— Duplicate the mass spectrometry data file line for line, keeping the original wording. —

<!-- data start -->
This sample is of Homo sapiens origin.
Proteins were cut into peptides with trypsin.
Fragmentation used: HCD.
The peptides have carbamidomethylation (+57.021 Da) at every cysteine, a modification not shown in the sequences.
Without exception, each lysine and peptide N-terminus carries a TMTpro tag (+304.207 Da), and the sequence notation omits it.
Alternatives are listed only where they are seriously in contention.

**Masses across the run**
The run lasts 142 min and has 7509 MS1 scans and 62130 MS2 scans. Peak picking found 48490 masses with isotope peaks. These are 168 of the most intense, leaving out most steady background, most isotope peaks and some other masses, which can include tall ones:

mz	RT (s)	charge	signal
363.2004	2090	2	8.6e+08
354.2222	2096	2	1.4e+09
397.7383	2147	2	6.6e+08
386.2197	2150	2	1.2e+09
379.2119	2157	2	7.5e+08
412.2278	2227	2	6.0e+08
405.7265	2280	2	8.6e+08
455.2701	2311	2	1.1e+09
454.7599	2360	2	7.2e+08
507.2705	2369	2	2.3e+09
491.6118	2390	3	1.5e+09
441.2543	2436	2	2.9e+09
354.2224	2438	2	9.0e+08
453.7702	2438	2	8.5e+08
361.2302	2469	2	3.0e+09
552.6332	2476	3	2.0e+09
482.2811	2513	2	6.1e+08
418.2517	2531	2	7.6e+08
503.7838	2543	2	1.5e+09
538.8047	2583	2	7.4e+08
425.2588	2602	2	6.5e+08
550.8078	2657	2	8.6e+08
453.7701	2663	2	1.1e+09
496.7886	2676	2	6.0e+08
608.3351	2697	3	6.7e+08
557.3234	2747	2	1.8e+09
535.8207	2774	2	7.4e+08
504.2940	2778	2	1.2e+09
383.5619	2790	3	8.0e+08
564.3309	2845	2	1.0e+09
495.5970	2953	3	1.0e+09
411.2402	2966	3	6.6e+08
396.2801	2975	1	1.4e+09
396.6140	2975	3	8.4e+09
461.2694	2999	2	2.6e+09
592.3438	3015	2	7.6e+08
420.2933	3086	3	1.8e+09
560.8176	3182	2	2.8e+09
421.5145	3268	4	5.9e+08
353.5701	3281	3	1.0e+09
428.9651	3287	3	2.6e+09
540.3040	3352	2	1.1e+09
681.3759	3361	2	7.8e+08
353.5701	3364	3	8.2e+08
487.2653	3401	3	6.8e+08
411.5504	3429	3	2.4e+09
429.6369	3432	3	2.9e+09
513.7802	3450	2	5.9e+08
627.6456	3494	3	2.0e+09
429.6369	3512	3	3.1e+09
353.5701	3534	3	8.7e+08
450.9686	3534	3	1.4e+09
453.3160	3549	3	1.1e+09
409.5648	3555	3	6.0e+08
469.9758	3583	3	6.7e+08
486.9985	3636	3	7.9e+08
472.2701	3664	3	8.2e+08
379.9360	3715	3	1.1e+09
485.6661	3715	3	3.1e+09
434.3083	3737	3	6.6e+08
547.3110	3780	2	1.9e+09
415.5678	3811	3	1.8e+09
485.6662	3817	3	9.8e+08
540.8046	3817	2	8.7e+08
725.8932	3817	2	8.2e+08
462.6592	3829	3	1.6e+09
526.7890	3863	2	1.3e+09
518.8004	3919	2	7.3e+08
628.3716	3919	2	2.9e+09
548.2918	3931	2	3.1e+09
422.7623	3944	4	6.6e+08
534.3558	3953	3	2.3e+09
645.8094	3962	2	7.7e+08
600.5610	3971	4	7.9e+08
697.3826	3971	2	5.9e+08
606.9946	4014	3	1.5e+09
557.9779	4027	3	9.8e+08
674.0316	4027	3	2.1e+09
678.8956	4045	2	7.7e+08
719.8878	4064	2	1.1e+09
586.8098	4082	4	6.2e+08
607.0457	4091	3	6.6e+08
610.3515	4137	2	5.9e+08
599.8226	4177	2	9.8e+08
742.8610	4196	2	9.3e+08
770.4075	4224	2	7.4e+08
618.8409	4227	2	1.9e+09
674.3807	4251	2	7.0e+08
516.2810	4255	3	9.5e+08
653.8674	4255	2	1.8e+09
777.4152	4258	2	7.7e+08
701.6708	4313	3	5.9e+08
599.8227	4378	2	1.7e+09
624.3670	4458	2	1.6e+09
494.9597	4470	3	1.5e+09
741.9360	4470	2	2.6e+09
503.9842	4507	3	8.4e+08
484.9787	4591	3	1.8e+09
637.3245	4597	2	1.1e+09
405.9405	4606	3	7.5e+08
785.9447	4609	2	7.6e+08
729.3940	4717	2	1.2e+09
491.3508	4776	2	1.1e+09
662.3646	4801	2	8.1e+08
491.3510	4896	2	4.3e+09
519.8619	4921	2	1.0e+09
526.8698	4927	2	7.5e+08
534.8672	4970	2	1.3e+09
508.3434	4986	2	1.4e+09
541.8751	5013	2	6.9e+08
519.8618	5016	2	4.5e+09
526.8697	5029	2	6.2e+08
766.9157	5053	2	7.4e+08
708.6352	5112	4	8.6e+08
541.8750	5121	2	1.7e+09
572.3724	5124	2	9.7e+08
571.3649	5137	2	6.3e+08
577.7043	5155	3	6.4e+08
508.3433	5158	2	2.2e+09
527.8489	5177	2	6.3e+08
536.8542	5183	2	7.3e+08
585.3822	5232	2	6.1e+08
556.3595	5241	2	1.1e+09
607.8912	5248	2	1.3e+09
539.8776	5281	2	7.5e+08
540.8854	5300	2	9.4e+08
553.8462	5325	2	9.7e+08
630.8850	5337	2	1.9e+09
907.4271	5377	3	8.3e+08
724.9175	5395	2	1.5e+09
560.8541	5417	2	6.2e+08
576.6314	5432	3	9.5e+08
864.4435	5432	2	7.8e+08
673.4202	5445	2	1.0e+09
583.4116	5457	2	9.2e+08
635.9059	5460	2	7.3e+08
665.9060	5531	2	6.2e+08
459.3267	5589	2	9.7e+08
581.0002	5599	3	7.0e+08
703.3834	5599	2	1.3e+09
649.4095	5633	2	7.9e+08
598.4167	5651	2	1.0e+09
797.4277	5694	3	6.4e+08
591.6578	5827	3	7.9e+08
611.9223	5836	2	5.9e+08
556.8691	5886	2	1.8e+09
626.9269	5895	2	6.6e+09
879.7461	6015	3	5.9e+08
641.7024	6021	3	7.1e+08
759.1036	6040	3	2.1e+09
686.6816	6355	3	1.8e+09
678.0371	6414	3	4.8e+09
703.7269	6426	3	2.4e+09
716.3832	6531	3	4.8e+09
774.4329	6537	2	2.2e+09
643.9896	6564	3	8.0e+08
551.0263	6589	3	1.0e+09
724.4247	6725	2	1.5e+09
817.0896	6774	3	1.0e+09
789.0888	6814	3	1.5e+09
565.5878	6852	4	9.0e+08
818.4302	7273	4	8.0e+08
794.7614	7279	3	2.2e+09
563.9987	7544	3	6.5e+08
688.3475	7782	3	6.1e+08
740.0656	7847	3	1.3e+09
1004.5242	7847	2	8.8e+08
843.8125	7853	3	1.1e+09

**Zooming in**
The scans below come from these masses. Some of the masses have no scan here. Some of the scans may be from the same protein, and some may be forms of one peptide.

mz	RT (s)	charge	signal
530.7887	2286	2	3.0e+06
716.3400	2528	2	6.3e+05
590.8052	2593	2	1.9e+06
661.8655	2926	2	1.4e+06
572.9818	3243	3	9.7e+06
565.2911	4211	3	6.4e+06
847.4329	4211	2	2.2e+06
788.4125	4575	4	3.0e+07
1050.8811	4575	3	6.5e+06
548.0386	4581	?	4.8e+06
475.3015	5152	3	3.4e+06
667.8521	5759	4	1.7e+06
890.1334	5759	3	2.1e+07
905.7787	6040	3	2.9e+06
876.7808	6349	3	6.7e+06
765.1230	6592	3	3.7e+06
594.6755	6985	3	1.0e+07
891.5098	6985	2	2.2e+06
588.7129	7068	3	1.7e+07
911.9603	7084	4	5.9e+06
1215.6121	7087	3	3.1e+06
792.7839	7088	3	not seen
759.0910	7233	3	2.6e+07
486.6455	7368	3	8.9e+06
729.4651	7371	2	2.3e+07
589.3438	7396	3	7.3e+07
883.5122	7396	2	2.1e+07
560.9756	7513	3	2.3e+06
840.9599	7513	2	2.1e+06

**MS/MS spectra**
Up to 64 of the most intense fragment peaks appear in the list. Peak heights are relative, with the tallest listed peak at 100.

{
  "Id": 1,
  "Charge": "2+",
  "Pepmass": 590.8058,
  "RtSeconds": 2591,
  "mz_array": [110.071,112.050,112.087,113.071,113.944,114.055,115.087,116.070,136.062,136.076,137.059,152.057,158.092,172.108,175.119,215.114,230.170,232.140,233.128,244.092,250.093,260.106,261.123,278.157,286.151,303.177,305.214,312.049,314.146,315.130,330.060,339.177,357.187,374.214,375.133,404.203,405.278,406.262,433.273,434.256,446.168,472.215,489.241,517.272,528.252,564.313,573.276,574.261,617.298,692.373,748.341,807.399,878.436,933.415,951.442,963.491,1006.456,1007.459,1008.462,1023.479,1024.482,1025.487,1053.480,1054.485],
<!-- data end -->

This sample is of Homo sapiens origin.
Proteins were cut into peptides with trypsin.
Fragmentation used: HCD.
The peptides have carbamidomethylation (+57.021 Da) at every cysteine, a modification not shown in the sequences.
Without exception, each lysine and peptide N-terminus carries a TMTpro tag (+304.207 Da), and the sequence notation omits it.
Alternatives are listed only where they are seriously in contention.

**Masses across the run**
The run lasts 142 min and has 7509 MS1 scans and 62130 MS2 scans. Peak picking found 48490 masses with isotope peaks. These are 168 of the most intense, leaving out most steady background, most isotope peaks and some other masses, which can include tall ones:

mz	RT (s)	charge	signal
363.2004	2090	2	8.6e+08
354.2222	2096	2	1.4e+09
397.7383	2147	2	6.6e+08
386.2197	2150	2	1.2e+09
379.2119	2157	2	7.5e+08
412.2278	2227	2	6.0e+08
405.7265	2280	2	8.6e+08
455.2701	2311	2	1.1e+09
454.7599	2360	2	7.2e+08
507.2705	2369	2	2.3e+09
491.6118	2390	3	1.5e+09
441.2543	2436	2	2.9e+09
354.2224	2438	2	9.0e+08
453.7702	2438	2	8.5e+08
361.2302	2469	2	3.0e+09
552.6332	2476	3	2.0e+09
482.2811	2513	2	6.1e+08
418.2517	2531	2	7.6e+08
503.7838	2543	2	1.5e+09
538.8047	2583	2	7.4e+08
425.2588	2602	2	6.5e+08
550.8078	2657	2	8.6e+08
453.7701	2663	2	1.1e+09
496.7886	2676	2	6.0e+08
608.3351	2697	3	6.7e+08
557.3234	2747	2	1.8e+09
535.8207	2774	2	7.4e+08
504.2940	2778	2	1.2e+09
383.5619	2790	3	8.0e+08
564.3309	2845	2	1.0e+09
495.5970	2953	3	1.0e+09
411.2402	2966	3	6.6e+08
396.2801	2975	1	1.4e+09
396.6140	2975	3	8.4e+09
461.2694	2999	2	2.6e+09
592.3438	3015	2	7.6e+08
420.2933	3086	3	1.8e+09
560.8176	3182	2	2.8e+09
421.5145	3268	4	5.9e+08
353.5701	3281	3	1.0e+09
428.9651	3287	3	2.6e+09
540.3040	3352	2	1.1e+09
681.3759	3361	2	7.8e+08
353.5701	3364	3	8.2e+08
487.2653	3401	3	6.8e+08
411.5504	3429	3	2.4e+09
429.6369	3432	3	2.9e+09
513.7802	3450	2	5.9e+08
627.6456	3494	3	2.0e+09
429.6369	3512	3	3.1e+09
353.5701	3534	3	8.7e+08
450.9686	3534	3	1.4e+09
453.3160	3549	3	1.1e+09
409.5648	3555	3	6.0e+08
469.9758	3583	3	6.7e+08
486.9985	3636	3	7.9e+08
472.2701	3664	3	8.2e+08
379.9360	3715	3	1.1e+09
485.6661	3715	3	3.1e+09
434.3083	3737	3	6.6e+08
547.3110	3780	2	1.9e+09
415.5678	3811	3	1.8e+09
485.6662	3817	3	9.8e+08
540.8046	3817	2	8.7e+08
725.8932	3817	2	8.2e+08
462.6592	3829	3	1.6e+09
526.7890	3863	2	1.3e+09
518.8004	3919	2	7.3e+08
628.3716	3919	2	2.9e+09
548.2918	3931	2	3.1e+09
422.7623	3944	4	6.6e+08
534.3558	3953	3	2.3e+09
645.8094	3962	2	7.7e+08
600.5610	3971	4	7.9e+08
697.3826	3971	2	5.9e+08
606.9946	4014	3	1.5e+09
557.9779	4027	3	9.8e+08
674.0316	4027	3	2.1e+09
678.8956	4045	2	7.7e+08
719.8878	4064	2	1.1e+09
586.8098	4082	4	6.2e+08
607.0457	4091	3	6.6e+08
610.3515	4137	2	5.9e+08
599.8226	4177	2	9.8e+08
742.8610	4196	2	9.3e+08
770.4075	4224	2	7.4e+08
618.8409	4227	2	1.9e+09
674.3807	4251	2	7.0e+08
516.2810	4255	3	9.5e+08
653.8674	4255	2	1.8e+09
777.4152	4258	2	7.7e+08
701.6708	4313	3	5.9e+08
599.8227	4378	2	1.7e+09
624.3670	4458	2	1.6e+09
494.9597	4470	3	1.5e+09
741.9360	4470	2	2.6e+09
503.9842	4507	3	8.4e+08
484.9787	4591	3	1.8e+09
637.3245	4597	2	1.1e+09
405.9405	4606	3	7.5e+08
785.9447	4609	2	7.6e+08
729.3940	4717	2	1.2e+09
491.3508	4776	2	1.1e+09
662.3646	4801	2	8.1e+08
491.3510	4896	2	4.3e+09
519.8619	4921	2	1.0e+09
526.8698	4927	2	7.5e+08
534.8672	4970	2	1.3e+09
508.3434	4986	2	1.4e+09
541.8751	5013	2	6.9e+08
519.8618	5016	2	4.5e+09
526.8697	5029	2	6.2e+08
766.9157	5053	2	7.4e+08
708.6352	5112	4	8.6e+08
541.8750	5121	2	1.7e+09
572.3724	5124	2	9.7e+08
571.3649	5137	2	6.3e+08
577.7043	5155	3	6.4e+08
508.3433	5158	2	2.2e+09
527.8489	5177	2	6.3e+08
536.8542	5183	2	7.3e+08
585.3822	5232	2	6.1e+08
556.3595	5241	2	1.1e+09
607.8912	5248	2	1.3e+09
539.8776	5281	2	7.5e+08
540.8854	5300	2	9.4e+08
553.8462	5325	2	9.7e+08
630.8850	5337	2	1.9e+09
907.4271	5377	3	8.3e+08
724.9175	5395	2	1.5e+09
560.8541	5417	2	6.2e+08
576.6314	5432	3	9.5e+08
864.4435	5432	2	7.8e+08
673.4202	5445	2	1.0e+09
583.4116	5457	2	9.2e+08
635.9059	5460	2	7.3e+08
665.9060	5531	2	6.2e+08
459.3267	5589	2	9.7e+08
581.0002	5599	3	7.0e+08
703.3834	5599	2	1.3e+09
649.4095	5633	2	7.9e+08
598.4167	5651	2	1.0e+09
797.4277	5694	3	6.4e+08
591.6578	5827	3	7.9e+08
611.9223	5836	2	5.9e+08
556.8691	5886	2	1.8e+09
626.9269	5895	2	6.6e+09
879.7461	6015	3	5.9e+08
641.7024	6021	3	7.1e+08
759.1036	6040	3	2.1e+09
686.6816	6355	3	1.8e+09
678.0371	6414	3	4.8e+09
703.7269	6426	3	2.4e+09
716.3832	6531	3	4.8e+09
774.4329	6537	2	2.2e+09
643.9896	6564	3	8.0e+08
551.0263	6589	3	1.0e+09
724.4247	6725	2	1.5e+09
817.0896	6774	3	1.0e+09
789.0888	6814	3	1.5e+09
565.5878	6852	4	9.0e+08
818.4302	7273	4	8.0e+08
794.7614	7279	3	2.2e+09
563.9987	7544	3	6.5e+08
688.3475	7782	3	6.1e+08
740.0656	7847	3	1.3e+09
1004.5242	7847	2	8.8e+08
843.8125	7853	3	1.1e+09

**Zooming in**
The scans below come from these masses. Some of the masses have no scan here. Some of the scans may be from the same protein, and some may be forms of one peptide.

mz	RT (s)	charge	signal
530.7887	2286	2	3.0e+06
716.3400	2528	2	6.3e+05
590.8052	2593	2	1.9e+06
661.8655	2926	2	1.4e+06
572.9818	3243	3	9.7e+06
565.2911	4211	3	6.4e+06
847.4329	4211	2	2.2e+06
788.4125	4575	4	3.0e+07
1050.8811	4575	3	6.5e+06
548.0386	4581	?	4.8e+06
475.3015	5152	3	3.4e+06
667.8521	5759	4	1.7e+06
890.1334	5759	3	2.1e+07
905.7787	6040	3	2.9e+06
876.7808	6349	3	6.7e+06
765.1230	6592	3	3.7e+06
594.6755	6985	3	1.0e+07
891.5098	6985	2	2.2e+06
588.7129	7068	3	1.7e+07
911.9603	7084	4	5.9e+06
1215.6121	7087	3	3.1e+06
792.7839	7088	3	not seen
759.0910	7233	3	2.6e+07
486.6455	7368	3	8.9e+06
729.4651	7371	2	2.3e+07
589.3438	7396	3	7.3e+07
883.5122	7396	2	2.1e+07
560.9756	7513	3	2.3e+06
840.9599	7513	2	2.1e+06

**MS/MS spectra**
Up to 64 of the most intense fragment peaks appear in the list. Peak heights are relative, with the tallest listed peak at 100.

{
  "Id": 1,
  "Charge": "2+",
  "Pepmass": 590.8058,
  "RtSeconds": 2591,
  "mz_array": [110.071,112.050,112.087,113.071,113.944,114.055,115.087,116.070,136.062,136.076,137.059,152.057,158.092,172.108,175.119,215.114,230.170,232.140,233.128,244.092,250.093,260.106,261.123,278.157,286.151,303.177,305.214,312.049,314.146,315.130,330.060,339.177,357.187,374.214,375.133,404.203,405.278,406.262,433.273,434.256,446.168,472.215,489.241,517.272,528.252,564.313,573.276,574.261,617.298,692.373,748.341,807.399,878.436,933.415,951.442,963.491,1006.456,1007.459,1008.462,1023.479,1024.482,1025.487,1053.480,1054.485],